If the Exxon Valdez ship had been built to modern specifications there likely would never have been an oil spill.
That’s what Captain Stephen Brown says, who is the president of the BC Chamber of Shippers.
Brown is a sitting member of the Enbridge-sponsored Community Advisory Boards.
Brown has an added layer of expertise for this area in that he sailed for 30 years in the Douglas Channel with the company that took most of Rio Tinto Alcan’s aluminium, and 80 per cent of Eurocan’s paper.
From his experience he said the Douglas Channel poses no unique challenges.
“The Douglas Channel is actually a very straight forward waterway by any national or international comparison. It’s very straightforward to navigate, its deep water, it’s well marked and the contours are very clearly visible by eye or by radar if it happens to be nightime,” he said.
He said technical changes to modern tankers and anticipated new tanker safety regulations means that Canada will have oil response and prevention capabilities which continue to improve already high capabilities.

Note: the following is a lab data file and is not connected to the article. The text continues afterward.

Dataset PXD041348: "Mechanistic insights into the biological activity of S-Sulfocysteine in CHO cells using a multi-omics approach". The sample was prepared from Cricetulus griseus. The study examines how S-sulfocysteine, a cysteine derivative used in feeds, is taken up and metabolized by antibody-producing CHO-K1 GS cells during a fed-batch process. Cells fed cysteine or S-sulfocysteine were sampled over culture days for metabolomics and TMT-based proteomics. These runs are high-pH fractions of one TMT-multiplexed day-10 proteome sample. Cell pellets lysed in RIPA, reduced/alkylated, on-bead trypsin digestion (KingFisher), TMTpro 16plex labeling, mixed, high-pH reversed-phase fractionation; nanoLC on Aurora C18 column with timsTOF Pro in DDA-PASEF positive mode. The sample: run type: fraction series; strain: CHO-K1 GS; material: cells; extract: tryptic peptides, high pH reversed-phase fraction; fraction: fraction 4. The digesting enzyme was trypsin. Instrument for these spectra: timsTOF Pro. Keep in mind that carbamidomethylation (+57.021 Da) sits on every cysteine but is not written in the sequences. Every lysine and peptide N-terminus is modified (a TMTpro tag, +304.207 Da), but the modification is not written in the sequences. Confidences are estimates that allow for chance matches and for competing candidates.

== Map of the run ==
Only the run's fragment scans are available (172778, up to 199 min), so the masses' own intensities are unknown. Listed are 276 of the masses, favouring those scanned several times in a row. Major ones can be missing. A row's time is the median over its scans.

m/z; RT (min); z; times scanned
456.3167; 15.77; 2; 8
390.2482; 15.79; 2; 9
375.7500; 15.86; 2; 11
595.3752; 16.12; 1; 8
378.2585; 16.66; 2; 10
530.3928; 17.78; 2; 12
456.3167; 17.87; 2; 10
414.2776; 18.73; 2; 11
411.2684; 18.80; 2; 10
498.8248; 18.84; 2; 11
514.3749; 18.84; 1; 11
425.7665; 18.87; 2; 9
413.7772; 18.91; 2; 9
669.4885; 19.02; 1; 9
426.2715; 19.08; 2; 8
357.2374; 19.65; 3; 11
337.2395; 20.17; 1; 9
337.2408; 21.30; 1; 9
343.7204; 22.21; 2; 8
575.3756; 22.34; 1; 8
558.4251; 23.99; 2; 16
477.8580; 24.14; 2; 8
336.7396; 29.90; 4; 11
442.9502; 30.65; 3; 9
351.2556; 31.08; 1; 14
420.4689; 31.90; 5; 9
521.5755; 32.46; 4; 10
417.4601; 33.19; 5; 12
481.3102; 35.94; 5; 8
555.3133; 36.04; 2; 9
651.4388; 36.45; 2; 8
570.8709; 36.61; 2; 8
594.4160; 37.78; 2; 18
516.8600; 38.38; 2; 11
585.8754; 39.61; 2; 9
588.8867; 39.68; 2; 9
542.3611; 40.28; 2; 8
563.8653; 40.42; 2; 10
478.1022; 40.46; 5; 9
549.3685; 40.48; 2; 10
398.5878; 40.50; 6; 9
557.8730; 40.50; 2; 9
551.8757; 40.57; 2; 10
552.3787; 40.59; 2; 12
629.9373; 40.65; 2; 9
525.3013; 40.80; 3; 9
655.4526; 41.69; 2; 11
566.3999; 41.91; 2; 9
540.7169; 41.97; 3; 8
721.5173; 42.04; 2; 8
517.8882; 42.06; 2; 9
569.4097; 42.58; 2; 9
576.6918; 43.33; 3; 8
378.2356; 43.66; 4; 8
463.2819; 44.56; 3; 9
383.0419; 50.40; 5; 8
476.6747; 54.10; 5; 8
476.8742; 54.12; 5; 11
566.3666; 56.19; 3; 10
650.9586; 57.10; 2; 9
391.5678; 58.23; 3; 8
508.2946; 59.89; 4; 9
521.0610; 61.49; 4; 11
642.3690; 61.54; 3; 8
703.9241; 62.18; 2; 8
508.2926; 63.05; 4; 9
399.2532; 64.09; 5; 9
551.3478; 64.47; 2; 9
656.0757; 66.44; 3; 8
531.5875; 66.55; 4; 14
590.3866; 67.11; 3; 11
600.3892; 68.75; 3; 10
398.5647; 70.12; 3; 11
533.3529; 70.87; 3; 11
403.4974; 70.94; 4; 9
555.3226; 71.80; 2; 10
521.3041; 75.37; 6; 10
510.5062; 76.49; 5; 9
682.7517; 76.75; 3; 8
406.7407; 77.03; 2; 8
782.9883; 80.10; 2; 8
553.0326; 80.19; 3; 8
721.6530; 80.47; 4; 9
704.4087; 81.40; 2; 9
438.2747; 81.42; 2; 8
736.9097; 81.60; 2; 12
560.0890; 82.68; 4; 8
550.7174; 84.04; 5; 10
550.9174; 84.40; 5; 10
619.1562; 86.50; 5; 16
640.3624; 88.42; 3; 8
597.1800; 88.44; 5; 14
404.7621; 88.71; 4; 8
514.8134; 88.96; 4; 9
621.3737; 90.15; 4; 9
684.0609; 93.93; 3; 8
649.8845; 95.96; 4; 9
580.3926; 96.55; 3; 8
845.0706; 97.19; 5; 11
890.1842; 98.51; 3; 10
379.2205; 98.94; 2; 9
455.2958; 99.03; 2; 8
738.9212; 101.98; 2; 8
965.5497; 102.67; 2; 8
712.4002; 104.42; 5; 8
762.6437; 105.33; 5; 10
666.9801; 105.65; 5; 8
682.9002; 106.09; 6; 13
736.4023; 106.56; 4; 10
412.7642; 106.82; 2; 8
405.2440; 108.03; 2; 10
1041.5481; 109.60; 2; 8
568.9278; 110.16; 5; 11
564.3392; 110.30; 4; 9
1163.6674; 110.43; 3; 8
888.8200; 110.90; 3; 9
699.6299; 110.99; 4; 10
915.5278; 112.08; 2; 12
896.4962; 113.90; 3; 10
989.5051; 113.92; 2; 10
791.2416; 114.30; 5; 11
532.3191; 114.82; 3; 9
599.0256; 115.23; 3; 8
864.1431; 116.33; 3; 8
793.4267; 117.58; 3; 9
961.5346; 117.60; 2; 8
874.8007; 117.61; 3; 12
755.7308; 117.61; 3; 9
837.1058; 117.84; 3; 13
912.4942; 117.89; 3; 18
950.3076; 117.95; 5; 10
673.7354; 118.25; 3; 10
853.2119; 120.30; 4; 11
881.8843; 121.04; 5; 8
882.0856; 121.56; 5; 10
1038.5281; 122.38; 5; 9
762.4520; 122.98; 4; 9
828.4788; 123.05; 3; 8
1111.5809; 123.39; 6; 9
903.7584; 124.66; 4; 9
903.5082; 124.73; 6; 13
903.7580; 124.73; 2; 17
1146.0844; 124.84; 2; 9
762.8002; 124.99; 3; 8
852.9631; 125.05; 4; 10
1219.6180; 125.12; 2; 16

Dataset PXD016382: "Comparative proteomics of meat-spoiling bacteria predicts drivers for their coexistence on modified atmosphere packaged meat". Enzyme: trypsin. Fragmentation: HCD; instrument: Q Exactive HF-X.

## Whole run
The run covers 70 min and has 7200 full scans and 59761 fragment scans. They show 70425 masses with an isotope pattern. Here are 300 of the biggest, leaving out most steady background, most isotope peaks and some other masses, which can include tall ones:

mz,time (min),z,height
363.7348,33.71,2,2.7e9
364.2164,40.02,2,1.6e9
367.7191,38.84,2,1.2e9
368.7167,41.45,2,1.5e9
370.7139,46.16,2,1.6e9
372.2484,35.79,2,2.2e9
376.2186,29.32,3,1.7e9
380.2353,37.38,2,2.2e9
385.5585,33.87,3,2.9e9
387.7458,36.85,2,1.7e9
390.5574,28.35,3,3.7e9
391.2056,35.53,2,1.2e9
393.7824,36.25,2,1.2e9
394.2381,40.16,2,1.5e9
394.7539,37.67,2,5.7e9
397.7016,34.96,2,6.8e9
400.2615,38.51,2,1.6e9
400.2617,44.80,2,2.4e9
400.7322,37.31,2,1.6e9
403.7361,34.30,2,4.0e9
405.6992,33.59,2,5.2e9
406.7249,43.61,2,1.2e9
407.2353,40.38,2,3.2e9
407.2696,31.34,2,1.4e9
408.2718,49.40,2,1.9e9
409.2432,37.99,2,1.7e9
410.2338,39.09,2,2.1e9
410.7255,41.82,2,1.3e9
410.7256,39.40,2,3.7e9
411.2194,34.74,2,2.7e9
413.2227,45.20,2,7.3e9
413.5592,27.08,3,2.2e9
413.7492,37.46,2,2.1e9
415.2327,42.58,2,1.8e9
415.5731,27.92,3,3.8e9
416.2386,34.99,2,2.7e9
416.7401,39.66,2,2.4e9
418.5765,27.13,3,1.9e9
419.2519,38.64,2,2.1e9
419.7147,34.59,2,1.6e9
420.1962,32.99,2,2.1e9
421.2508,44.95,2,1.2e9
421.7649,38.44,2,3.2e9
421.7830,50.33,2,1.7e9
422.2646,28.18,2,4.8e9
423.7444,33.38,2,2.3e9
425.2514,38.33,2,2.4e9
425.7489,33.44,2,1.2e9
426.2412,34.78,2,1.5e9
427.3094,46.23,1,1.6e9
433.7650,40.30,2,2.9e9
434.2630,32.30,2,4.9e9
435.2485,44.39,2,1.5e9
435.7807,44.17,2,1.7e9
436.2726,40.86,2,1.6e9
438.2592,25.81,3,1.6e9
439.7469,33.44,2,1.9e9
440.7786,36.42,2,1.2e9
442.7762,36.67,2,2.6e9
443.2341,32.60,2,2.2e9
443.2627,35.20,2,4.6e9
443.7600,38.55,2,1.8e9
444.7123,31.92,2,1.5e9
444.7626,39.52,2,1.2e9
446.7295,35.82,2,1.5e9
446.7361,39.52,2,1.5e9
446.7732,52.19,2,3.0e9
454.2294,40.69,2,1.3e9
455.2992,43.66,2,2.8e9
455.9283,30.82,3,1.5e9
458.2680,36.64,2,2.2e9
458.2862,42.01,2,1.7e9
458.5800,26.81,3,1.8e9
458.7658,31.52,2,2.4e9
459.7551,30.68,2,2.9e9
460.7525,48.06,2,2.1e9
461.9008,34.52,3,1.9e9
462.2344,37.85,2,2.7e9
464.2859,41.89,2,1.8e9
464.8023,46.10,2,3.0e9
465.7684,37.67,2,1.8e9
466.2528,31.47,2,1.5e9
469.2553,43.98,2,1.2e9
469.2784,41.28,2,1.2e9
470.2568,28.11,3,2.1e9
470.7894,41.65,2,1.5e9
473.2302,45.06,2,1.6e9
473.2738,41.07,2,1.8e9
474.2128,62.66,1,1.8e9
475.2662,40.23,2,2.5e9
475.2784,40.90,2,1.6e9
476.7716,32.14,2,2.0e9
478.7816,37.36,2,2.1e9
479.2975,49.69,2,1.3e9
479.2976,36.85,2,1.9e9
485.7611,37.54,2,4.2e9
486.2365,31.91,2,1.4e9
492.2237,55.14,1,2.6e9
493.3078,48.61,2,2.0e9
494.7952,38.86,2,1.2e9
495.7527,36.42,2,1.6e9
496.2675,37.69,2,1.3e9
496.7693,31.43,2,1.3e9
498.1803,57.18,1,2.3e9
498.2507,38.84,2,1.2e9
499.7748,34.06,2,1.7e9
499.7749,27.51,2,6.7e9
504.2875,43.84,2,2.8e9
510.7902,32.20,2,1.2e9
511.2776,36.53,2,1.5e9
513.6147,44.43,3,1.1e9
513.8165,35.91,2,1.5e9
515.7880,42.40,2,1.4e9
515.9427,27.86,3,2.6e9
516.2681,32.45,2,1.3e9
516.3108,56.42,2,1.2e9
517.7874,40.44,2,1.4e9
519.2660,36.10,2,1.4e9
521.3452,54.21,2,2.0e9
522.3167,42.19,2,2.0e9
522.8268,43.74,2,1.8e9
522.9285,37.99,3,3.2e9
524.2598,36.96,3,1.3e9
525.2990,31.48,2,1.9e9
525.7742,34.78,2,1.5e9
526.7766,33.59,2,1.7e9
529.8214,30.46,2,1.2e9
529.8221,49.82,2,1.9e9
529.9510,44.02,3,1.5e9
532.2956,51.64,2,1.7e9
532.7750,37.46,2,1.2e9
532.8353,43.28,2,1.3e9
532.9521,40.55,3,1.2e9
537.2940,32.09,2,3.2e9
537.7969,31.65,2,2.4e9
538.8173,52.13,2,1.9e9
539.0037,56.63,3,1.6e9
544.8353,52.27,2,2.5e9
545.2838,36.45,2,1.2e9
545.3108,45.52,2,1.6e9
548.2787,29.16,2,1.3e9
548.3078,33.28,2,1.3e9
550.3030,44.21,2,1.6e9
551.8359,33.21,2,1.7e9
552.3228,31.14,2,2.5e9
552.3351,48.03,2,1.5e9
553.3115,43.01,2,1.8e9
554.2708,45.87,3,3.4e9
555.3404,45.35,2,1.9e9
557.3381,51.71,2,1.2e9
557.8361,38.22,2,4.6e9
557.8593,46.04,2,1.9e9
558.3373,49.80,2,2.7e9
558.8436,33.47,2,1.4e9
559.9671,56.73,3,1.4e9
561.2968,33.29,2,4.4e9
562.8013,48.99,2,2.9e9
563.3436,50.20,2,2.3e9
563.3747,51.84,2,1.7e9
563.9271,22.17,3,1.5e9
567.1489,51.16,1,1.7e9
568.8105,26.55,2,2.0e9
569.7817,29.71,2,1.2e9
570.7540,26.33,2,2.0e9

And even if the Douglas Channel sees all proposed projects materialize, Kitimat won’t compare in riskto other ports as far as marine safety, even given the geography.
“If you…look at the busiest port on the coast of British Columbia today, that’s Vancouver. Vancouver receives around 3,000 ships a year,” also noting Singapore’s port which had 126,000 ships in 2013.
“That’s quite a narrow piece of water,” he said of Singapore. “In terms of traffic density we would actually have quite a ways to go to even begin to catch up with other parts of the world.”
He added, “I understand people’s concerns, I think they have to understand the Douglas Channel in the context of what is really a busy waterway. And of course those questions, when they come up, need to be answered…Even if every single one of the projects were to materialize, by no means could this be described as a busy waterway.”